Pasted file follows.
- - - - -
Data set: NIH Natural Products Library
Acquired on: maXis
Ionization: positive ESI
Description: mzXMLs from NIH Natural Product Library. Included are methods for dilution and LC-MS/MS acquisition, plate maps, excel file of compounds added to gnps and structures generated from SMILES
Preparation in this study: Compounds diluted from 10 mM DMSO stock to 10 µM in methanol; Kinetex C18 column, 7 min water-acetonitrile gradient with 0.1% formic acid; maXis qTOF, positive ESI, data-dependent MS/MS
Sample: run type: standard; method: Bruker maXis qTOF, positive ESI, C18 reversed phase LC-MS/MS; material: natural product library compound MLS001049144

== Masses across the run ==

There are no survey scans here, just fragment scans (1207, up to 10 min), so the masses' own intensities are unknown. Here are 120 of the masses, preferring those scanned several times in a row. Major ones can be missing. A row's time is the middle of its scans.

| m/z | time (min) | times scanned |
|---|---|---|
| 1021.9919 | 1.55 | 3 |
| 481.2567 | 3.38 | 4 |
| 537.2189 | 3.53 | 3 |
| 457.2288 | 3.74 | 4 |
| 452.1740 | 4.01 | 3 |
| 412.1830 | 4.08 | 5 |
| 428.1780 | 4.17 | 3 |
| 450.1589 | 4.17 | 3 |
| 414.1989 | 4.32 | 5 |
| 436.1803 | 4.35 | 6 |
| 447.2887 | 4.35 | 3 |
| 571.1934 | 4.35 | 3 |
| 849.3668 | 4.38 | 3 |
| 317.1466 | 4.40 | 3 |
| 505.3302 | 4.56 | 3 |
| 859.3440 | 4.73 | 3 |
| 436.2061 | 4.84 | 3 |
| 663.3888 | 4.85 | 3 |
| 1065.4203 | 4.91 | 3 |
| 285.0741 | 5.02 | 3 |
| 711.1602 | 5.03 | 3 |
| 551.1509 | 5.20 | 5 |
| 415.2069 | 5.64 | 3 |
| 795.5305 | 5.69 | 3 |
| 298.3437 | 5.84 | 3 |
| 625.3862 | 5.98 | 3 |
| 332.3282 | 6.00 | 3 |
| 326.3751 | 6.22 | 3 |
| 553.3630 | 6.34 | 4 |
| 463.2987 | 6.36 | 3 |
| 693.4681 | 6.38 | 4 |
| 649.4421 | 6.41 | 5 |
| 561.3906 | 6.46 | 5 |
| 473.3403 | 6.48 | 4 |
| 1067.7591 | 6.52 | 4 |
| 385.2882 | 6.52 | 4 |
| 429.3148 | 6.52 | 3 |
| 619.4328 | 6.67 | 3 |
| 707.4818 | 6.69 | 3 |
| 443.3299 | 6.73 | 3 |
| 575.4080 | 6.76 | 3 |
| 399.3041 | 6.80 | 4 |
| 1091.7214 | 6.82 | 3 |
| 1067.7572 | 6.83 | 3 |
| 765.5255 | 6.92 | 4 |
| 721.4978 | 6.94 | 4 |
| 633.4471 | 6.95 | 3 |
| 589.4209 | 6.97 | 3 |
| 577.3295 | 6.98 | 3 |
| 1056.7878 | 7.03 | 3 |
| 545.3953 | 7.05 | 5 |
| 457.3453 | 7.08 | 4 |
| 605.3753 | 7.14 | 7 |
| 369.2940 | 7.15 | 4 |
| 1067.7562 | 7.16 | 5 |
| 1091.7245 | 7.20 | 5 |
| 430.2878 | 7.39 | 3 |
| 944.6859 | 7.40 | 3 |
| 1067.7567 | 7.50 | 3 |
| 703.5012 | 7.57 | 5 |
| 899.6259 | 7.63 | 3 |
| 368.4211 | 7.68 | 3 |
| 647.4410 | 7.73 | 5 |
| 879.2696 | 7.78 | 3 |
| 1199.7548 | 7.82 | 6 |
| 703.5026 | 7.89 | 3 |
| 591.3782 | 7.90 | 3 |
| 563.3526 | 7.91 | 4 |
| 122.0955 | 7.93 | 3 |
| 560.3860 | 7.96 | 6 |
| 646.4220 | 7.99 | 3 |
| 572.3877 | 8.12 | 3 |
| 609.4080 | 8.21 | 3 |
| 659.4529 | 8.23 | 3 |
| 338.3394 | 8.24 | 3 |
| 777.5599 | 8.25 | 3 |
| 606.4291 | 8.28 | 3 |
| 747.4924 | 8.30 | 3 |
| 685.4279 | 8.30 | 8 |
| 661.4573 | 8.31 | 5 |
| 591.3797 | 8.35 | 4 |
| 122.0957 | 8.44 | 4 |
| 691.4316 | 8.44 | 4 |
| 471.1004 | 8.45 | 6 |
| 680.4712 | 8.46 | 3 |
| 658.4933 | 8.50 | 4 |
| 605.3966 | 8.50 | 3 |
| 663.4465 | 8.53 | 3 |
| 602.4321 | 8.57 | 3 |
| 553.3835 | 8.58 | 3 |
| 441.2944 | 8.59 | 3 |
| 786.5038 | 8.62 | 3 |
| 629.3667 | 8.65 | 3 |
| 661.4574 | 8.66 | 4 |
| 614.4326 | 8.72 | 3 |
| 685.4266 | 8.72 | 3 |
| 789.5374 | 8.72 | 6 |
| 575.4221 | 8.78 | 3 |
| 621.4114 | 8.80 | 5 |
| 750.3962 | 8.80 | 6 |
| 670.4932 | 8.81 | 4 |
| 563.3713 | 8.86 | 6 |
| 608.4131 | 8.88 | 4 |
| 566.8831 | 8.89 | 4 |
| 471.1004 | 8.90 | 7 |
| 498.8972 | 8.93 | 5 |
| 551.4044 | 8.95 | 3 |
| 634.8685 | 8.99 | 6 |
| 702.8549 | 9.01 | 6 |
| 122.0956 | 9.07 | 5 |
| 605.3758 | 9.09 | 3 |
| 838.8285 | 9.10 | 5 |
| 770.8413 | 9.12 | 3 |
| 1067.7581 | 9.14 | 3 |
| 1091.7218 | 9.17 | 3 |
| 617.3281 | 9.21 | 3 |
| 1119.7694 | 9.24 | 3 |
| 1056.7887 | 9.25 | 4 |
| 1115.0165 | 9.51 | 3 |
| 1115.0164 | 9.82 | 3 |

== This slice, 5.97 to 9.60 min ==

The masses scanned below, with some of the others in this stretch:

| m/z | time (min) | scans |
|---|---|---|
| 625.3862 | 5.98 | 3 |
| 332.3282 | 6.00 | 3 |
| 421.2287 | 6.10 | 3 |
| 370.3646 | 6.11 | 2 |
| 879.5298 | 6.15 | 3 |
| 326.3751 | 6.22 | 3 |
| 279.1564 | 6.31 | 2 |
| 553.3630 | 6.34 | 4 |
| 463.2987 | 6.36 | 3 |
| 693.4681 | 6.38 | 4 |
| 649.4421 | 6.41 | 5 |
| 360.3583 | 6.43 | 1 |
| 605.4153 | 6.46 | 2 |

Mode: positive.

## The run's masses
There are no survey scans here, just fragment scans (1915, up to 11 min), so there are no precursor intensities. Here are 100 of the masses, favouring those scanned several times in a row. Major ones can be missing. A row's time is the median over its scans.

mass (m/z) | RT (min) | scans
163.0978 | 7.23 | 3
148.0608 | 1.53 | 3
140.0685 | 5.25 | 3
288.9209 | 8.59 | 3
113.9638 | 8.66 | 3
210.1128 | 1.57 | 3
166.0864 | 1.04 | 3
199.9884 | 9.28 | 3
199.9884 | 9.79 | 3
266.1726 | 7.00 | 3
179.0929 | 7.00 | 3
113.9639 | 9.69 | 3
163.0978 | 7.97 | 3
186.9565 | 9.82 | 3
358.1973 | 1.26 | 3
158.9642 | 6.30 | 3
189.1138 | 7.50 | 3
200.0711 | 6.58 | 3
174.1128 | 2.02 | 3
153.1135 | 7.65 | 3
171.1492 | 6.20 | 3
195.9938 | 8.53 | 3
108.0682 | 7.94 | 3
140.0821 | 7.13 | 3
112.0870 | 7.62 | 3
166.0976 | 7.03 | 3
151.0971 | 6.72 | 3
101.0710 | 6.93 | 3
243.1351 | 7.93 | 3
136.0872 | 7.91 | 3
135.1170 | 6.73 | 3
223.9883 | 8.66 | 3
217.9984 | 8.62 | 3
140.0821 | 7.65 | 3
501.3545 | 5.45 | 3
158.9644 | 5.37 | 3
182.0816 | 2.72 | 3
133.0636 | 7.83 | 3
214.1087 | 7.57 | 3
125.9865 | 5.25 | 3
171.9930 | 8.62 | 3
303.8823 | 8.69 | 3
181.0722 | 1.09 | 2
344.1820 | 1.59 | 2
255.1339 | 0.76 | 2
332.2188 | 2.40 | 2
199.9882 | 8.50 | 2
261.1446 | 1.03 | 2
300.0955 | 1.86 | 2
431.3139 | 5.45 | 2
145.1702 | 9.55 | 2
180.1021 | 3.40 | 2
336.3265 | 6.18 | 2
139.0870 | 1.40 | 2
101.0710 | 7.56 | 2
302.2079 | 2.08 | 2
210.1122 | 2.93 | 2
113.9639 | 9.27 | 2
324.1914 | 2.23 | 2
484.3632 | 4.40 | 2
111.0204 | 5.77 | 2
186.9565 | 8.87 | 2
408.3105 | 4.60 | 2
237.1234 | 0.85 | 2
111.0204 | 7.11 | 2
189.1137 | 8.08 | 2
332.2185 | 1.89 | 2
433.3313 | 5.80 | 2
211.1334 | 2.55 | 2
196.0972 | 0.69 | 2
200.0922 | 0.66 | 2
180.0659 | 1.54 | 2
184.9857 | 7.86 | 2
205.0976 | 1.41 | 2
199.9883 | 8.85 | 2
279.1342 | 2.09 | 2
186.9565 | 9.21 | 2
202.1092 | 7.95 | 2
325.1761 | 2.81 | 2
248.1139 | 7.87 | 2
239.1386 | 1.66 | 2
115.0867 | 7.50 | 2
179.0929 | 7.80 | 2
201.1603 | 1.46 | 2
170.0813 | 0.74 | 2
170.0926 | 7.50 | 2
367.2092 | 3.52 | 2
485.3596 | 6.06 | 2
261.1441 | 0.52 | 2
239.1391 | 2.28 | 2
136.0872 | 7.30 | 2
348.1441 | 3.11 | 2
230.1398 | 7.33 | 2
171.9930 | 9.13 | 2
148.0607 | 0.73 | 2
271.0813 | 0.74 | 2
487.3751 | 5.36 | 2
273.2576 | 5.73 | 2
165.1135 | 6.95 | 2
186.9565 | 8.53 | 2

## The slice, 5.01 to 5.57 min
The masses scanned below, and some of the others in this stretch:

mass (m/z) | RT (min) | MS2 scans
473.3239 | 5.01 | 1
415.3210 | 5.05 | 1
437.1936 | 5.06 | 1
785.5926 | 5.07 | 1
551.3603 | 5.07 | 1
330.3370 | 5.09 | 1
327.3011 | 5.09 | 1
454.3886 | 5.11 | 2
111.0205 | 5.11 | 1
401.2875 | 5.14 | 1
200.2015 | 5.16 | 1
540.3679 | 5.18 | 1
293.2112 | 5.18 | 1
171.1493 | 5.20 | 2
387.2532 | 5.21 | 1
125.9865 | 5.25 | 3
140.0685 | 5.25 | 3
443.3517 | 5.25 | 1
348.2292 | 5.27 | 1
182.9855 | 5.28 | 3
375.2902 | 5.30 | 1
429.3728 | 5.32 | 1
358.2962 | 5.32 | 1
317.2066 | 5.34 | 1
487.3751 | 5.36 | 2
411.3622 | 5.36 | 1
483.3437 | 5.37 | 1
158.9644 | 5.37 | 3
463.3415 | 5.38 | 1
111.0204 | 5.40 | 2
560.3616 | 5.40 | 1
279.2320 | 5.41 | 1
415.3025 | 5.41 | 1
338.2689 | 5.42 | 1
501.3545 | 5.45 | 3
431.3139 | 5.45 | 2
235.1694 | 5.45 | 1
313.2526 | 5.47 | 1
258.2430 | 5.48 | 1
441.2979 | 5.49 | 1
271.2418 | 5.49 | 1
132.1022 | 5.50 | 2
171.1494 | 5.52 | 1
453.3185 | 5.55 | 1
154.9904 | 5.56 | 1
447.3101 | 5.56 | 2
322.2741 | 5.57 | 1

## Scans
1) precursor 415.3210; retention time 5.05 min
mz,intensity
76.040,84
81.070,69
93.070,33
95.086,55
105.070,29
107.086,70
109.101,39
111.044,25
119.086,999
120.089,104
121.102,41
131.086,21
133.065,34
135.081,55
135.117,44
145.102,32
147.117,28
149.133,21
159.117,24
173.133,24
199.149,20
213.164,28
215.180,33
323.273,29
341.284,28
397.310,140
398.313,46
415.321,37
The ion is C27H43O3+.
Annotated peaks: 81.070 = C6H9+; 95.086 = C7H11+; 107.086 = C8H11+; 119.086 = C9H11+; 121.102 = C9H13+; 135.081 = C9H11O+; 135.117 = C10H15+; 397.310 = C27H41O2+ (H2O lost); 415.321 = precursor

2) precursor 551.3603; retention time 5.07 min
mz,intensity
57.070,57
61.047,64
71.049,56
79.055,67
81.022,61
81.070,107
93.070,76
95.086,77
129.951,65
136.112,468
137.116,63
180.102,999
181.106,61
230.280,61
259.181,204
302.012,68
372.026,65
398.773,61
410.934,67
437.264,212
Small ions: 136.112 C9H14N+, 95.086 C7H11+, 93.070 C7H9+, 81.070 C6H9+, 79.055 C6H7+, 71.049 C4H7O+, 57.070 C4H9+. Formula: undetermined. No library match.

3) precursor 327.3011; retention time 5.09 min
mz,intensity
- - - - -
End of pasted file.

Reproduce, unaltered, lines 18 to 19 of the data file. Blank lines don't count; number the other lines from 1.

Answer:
| 450.1589 | 4.17 | 3 |
| 414.1989 | 4.32 | 5 |